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|What's with Expiration Dates on Indonesian Cassettes?|
|by Farah 'Fairy' Mahdzan (24-Nov-2002) | Readers Say|
Expiration dates are printed on food packaging to subtly remind us to consume the food contained within before the mentioned date. (If you've never had food poisoning and so happened to wonder what that would be like, ideally you'd want to try and eat food that's beyond the expiration date, green molds and all). So expiration dates are rather useful things when it comes to food that comes in cans or plastic wrappings, but what do these expiration dates mean when they start appearing on cassette labels? Listen to the music on the cassette before it turns bad on such-and-such-a-date? Will the cassette self-destruct after the expiration date indicated on its cover? Or worse still, will the tape ribbon turn moldy after that date??
In Indonesia, only the local music kaset are (more often than not) printed along with expiration dates (this rule somehow does not apply to local CDs and international albums both CD and cassette formats). Having not seen this sort of printing system used on cassettes I bought from Malaysia and the US, I initially thought the dates signified the release dates of the album but such was not the case (not entirely, anyways). It turned out that the dates were indeed, "expiration" dates in a sense.
When cassettes are manufactured for a particular artist, there is a contract that states the duration in which new cassettes are to be produced for that album. Let's take this Laluna Dua Musim album for example; the album sleeve has an expiration date of 06/03 (June 2003). It's a safe bet that after June of 2003, this Laluna album will no longer be produced for the market. So the availability of this album will then depend on the whatever stock that is still dwindling in music stores. Once all that stock is finished, nada, you won't find new Laluna Dua Musim albums elsewhere in Indonesia.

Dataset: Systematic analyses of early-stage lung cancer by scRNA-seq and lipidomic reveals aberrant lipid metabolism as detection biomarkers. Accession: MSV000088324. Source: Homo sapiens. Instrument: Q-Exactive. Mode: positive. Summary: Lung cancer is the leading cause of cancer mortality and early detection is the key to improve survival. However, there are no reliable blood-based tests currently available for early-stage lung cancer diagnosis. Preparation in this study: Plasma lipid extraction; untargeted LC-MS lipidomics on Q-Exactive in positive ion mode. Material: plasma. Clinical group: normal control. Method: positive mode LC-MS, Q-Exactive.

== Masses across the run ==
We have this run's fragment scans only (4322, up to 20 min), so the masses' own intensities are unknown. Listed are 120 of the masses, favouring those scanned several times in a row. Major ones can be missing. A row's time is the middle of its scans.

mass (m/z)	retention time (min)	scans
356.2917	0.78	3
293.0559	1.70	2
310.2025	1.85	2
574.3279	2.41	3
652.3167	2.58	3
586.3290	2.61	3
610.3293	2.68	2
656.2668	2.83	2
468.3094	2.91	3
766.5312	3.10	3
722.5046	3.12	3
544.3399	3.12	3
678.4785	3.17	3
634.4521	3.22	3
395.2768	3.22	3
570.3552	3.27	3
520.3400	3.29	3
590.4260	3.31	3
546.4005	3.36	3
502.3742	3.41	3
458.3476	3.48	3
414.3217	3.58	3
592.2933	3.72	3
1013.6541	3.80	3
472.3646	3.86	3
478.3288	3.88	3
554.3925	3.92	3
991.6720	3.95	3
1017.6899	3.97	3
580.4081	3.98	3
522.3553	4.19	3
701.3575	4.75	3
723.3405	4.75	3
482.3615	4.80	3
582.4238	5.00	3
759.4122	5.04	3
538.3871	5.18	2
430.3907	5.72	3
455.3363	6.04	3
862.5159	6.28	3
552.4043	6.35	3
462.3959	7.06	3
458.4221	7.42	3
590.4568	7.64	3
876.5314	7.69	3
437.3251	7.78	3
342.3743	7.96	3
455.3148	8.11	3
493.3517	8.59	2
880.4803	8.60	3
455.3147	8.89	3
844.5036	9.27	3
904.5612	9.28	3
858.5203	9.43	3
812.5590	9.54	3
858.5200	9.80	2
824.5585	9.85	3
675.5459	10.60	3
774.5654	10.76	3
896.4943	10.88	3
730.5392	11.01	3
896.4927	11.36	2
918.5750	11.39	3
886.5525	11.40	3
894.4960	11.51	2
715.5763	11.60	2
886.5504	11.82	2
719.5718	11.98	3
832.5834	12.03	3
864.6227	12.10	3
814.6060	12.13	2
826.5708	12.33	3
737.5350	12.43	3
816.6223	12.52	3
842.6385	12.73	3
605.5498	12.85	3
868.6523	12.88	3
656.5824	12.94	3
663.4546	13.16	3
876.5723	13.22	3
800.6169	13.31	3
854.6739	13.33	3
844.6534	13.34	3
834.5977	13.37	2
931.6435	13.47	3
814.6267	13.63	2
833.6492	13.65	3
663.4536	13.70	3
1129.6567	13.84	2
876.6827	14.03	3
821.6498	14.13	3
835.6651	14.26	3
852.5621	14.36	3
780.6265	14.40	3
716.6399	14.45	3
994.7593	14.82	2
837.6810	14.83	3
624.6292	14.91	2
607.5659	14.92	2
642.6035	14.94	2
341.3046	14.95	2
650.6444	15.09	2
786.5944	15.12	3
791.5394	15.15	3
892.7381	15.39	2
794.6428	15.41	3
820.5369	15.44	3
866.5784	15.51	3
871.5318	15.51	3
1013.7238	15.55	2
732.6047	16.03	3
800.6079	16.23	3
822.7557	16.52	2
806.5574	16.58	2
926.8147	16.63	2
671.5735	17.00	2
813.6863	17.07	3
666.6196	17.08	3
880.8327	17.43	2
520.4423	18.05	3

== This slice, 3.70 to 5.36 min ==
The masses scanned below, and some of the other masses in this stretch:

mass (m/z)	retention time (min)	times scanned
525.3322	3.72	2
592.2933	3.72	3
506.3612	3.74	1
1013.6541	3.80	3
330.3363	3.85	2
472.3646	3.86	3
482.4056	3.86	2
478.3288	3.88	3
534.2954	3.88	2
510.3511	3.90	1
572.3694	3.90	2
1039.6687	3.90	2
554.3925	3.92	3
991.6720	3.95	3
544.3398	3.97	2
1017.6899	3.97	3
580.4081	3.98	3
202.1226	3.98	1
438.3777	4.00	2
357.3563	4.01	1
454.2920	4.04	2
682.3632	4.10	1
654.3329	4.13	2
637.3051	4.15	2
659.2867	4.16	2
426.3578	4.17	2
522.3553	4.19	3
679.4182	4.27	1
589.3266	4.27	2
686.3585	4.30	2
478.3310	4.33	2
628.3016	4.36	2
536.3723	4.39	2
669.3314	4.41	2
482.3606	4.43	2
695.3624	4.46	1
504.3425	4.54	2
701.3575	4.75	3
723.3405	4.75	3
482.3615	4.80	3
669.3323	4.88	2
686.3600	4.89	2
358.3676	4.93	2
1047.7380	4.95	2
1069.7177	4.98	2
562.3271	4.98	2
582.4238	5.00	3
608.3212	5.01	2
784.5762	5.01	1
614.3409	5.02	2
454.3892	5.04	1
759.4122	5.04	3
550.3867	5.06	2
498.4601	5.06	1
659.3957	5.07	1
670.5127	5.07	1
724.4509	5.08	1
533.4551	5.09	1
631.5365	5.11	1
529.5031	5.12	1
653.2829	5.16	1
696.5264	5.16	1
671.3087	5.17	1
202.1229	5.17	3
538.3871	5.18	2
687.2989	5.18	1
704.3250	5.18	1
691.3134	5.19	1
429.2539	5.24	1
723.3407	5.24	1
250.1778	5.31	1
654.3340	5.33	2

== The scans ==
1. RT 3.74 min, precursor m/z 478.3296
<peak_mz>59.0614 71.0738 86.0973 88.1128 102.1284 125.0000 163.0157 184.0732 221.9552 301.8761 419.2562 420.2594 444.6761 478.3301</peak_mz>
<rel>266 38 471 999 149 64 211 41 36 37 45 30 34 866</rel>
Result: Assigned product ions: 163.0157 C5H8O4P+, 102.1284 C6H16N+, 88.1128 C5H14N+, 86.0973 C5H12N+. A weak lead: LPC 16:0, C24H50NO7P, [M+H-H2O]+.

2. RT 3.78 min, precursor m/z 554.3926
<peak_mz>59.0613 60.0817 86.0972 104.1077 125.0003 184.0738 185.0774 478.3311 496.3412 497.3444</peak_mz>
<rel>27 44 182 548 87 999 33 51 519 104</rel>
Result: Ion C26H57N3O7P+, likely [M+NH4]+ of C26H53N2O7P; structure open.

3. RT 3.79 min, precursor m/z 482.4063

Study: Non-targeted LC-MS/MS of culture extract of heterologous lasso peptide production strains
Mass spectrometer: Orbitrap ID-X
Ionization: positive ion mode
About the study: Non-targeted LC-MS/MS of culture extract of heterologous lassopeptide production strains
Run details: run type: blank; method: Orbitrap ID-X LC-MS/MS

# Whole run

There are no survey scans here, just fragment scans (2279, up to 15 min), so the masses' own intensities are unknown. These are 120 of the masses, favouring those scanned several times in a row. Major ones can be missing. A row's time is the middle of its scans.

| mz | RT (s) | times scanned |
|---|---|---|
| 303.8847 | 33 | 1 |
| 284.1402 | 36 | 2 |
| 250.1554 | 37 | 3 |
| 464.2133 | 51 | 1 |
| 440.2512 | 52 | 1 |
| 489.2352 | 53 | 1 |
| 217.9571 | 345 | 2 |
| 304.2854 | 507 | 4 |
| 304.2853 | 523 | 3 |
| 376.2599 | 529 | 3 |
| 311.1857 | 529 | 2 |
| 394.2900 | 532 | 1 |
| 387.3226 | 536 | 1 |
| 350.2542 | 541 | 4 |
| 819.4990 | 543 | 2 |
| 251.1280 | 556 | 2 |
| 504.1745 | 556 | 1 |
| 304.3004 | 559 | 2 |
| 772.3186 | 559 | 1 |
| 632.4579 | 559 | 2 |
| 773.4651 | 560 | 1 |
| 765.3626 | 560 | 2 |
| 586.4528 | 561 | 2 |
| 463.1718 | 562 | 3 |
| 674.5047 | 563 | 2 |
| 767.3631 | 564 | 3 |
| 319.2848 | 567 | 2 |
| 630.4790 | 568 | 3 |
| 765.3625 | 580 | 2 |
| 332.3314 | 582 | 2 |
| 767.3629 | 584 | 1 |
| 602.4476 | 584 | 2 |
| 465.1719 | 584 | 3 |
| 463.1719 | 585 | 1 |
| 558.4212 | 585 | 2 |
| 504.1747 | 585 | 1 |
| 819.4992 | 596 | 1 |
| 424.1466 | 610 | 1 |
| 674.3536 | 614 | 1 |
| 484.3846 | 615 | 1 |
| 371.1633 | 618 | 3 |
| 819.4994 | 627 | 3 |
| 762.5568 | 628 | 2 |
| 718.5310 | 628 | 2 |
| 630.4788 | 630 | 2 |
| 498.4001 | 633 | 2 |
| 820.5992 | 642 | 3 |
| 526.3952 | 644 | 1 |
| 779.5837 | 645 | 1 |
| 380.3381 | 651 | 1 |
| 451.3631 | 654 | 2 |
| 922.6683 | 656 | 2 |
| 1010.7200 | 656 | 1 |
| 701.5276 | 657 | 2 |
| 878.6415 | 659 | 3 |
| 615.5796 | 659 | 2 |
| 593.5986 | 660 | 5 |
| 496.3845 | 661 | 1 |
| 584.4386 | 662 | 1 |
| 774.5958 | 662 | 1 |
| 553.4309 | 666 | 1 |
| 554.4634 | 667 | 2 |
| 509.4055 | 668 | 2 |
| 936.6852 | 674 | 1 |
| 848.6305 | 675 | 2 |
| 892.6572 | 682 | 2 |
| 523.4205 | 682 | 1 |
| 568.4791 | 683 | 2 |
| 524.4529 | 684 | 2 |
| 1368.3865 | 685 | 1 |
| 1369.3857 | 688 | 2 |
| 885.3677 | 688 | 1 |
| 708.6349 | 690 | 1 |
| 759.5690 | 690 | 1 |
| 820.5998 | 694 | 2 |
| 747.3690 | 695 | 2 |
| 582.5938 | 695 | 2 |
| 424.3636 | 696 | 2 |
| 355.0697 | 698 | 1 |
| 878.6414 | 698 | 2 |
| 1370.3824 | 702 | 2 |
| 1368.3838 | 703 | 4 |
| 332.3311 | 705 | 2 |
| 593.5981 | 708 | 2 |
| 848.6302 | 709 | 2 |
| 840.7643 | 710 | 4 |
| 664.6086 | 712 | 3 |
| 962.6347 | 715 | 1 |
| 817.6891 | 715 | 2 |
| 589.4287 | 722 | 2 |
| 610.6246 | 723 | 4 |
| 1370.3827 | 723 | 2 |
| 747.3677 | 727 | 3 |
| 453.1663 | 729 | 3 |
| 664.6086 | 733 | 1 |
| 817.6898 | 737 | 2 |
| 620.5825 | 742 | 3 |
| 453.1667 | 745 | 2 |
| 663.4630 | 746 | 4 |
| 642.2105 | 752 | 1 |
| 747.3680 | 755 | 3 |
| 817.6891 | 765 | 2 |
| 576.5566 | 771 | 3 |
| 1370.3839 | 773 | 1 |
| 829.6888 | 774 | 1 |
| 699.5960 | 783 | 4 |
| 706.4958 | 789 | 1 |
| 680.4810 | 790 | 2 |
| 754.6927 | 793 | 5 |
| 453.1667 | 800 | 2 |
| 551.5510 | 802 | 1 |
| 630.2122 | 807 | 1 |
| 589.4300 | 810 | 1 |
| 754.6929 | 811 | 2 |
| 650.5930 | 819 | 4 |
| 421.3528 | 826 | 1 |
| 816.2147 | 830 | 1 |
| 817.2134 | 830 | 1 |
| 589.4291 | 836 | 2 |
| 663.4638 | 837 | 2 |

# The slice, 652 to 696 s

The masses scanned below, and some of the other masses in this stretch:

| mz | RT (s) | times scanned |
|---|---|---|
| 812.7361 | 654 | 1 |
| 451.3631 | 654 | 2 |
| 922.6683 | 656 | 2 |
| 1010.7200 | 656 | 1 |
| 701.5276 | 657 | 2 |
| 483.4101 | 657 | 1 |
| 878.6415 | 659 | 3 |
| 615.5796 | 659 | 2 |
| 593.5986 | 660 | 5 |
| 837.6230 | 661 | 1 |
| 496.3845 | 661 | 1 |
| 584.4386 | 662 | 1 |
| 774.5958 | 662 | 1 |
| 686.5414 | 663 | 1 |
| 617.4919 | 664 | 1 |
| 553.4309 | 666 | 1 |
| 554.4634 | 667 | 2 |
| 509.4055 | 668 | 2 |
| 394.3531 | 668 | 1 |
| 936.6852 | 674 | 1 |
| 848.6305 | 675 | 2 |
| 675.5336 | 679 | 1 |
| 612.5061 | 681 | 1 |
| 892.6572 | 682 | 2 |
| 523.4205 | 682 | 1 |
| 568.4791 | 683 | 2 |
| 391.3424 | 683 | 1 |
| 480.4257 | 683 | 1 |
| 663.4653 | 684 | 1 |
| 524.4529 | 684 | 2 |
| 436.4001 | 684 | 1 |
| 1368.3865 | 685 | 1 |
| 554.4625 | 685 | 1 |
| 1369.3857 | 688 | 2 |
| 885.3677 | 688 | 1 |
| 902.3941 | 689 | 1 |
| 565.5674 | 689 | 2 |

So what happens if you absolutely needed to get this Laluna album and all the stock in the stores are finished and it's past June 2003? You're out of luck lah then. The only way you can get this album, if ever, is by buying it second hand from friends or used cassette dealers.
There is an exception to the rule. Sometimes dates are printed on cassette sleeves to indicate the intended launch date of the album. For example when jazz-pop teen Andien officially released her 2nd album Kinanti in April 2002, the cassette cover had "09/02" printed on it. It didn't quite make sense to me that the production of the cassette will only run till September 2002 (a brief 5 months period from official launch date of April) as I noticed most Indonesian albums usually stay in production for about a year plus. A music reporter from Jakarta then pointed out to me that the date might not actually be an expiration date but rather an album launch date. Somehow it was decided that Andien's new album be released earlier than scheduled.
So which one is it, an expiration date or an album launch date? To walk on the safe side always treat those dates you see on Indonesian album covers as expiration dates. If you're a Indonesian cassette collector, this information can be quite valuable to you. It makes the art of collecting cassettes so much more exciting since you're actually racing against time in order to get your hands on these albums, especially if you live outside Indonesia (like yours truly).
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|WHAT READERS SAY ABOUT What's with Expiration Dates on Indonesian Cassettes?:|
#5. AQI, you're welcome.
tasia, the article title kinda sounds that way doesn't it. Well if you don't store your cassettes properly, they sure will.
I would think that if the album sales are underperforming, then it wouldn't make sense to actually issue new albums just so you can display new expiration dates now would it. You would only increase the number of "tak laku" items in the market..! In fact if album sales suck, retailers will send the product back to the manufacturers. If you read the related article to this one, "Artistless Indonesian Cassettes", I stated in there that albums yang tak laku are recycled, particularly the ribbon and casing.
Albums will stay in the market as long as there is demand for it or when the expiration date expires, whichever one preceeds. Notice that not all Indonesian cassettes have expiration dates, like Dewa and such, because albums by these popular artists gerenti sell.
Posted by Fairy on 25-Nov-2002, 21:11 MYT
#4. hmm menarik juga ya.. say the selling of the album plummets drastically.. will they change the expiration date? and selalunya berapa lama the album will be in the market? fairy.. when u said bout expiration date.. i really thought that the casettes will go bad.. berkulat kulat..
#3. So next time you buy your next Indonesian cassette, you'll know what those dates mean on the side. A smart consumer is a learned consumer.
#2. ya boy.. never thought abt that. Thanks for the info fai
#1. wow! never thot of that b4..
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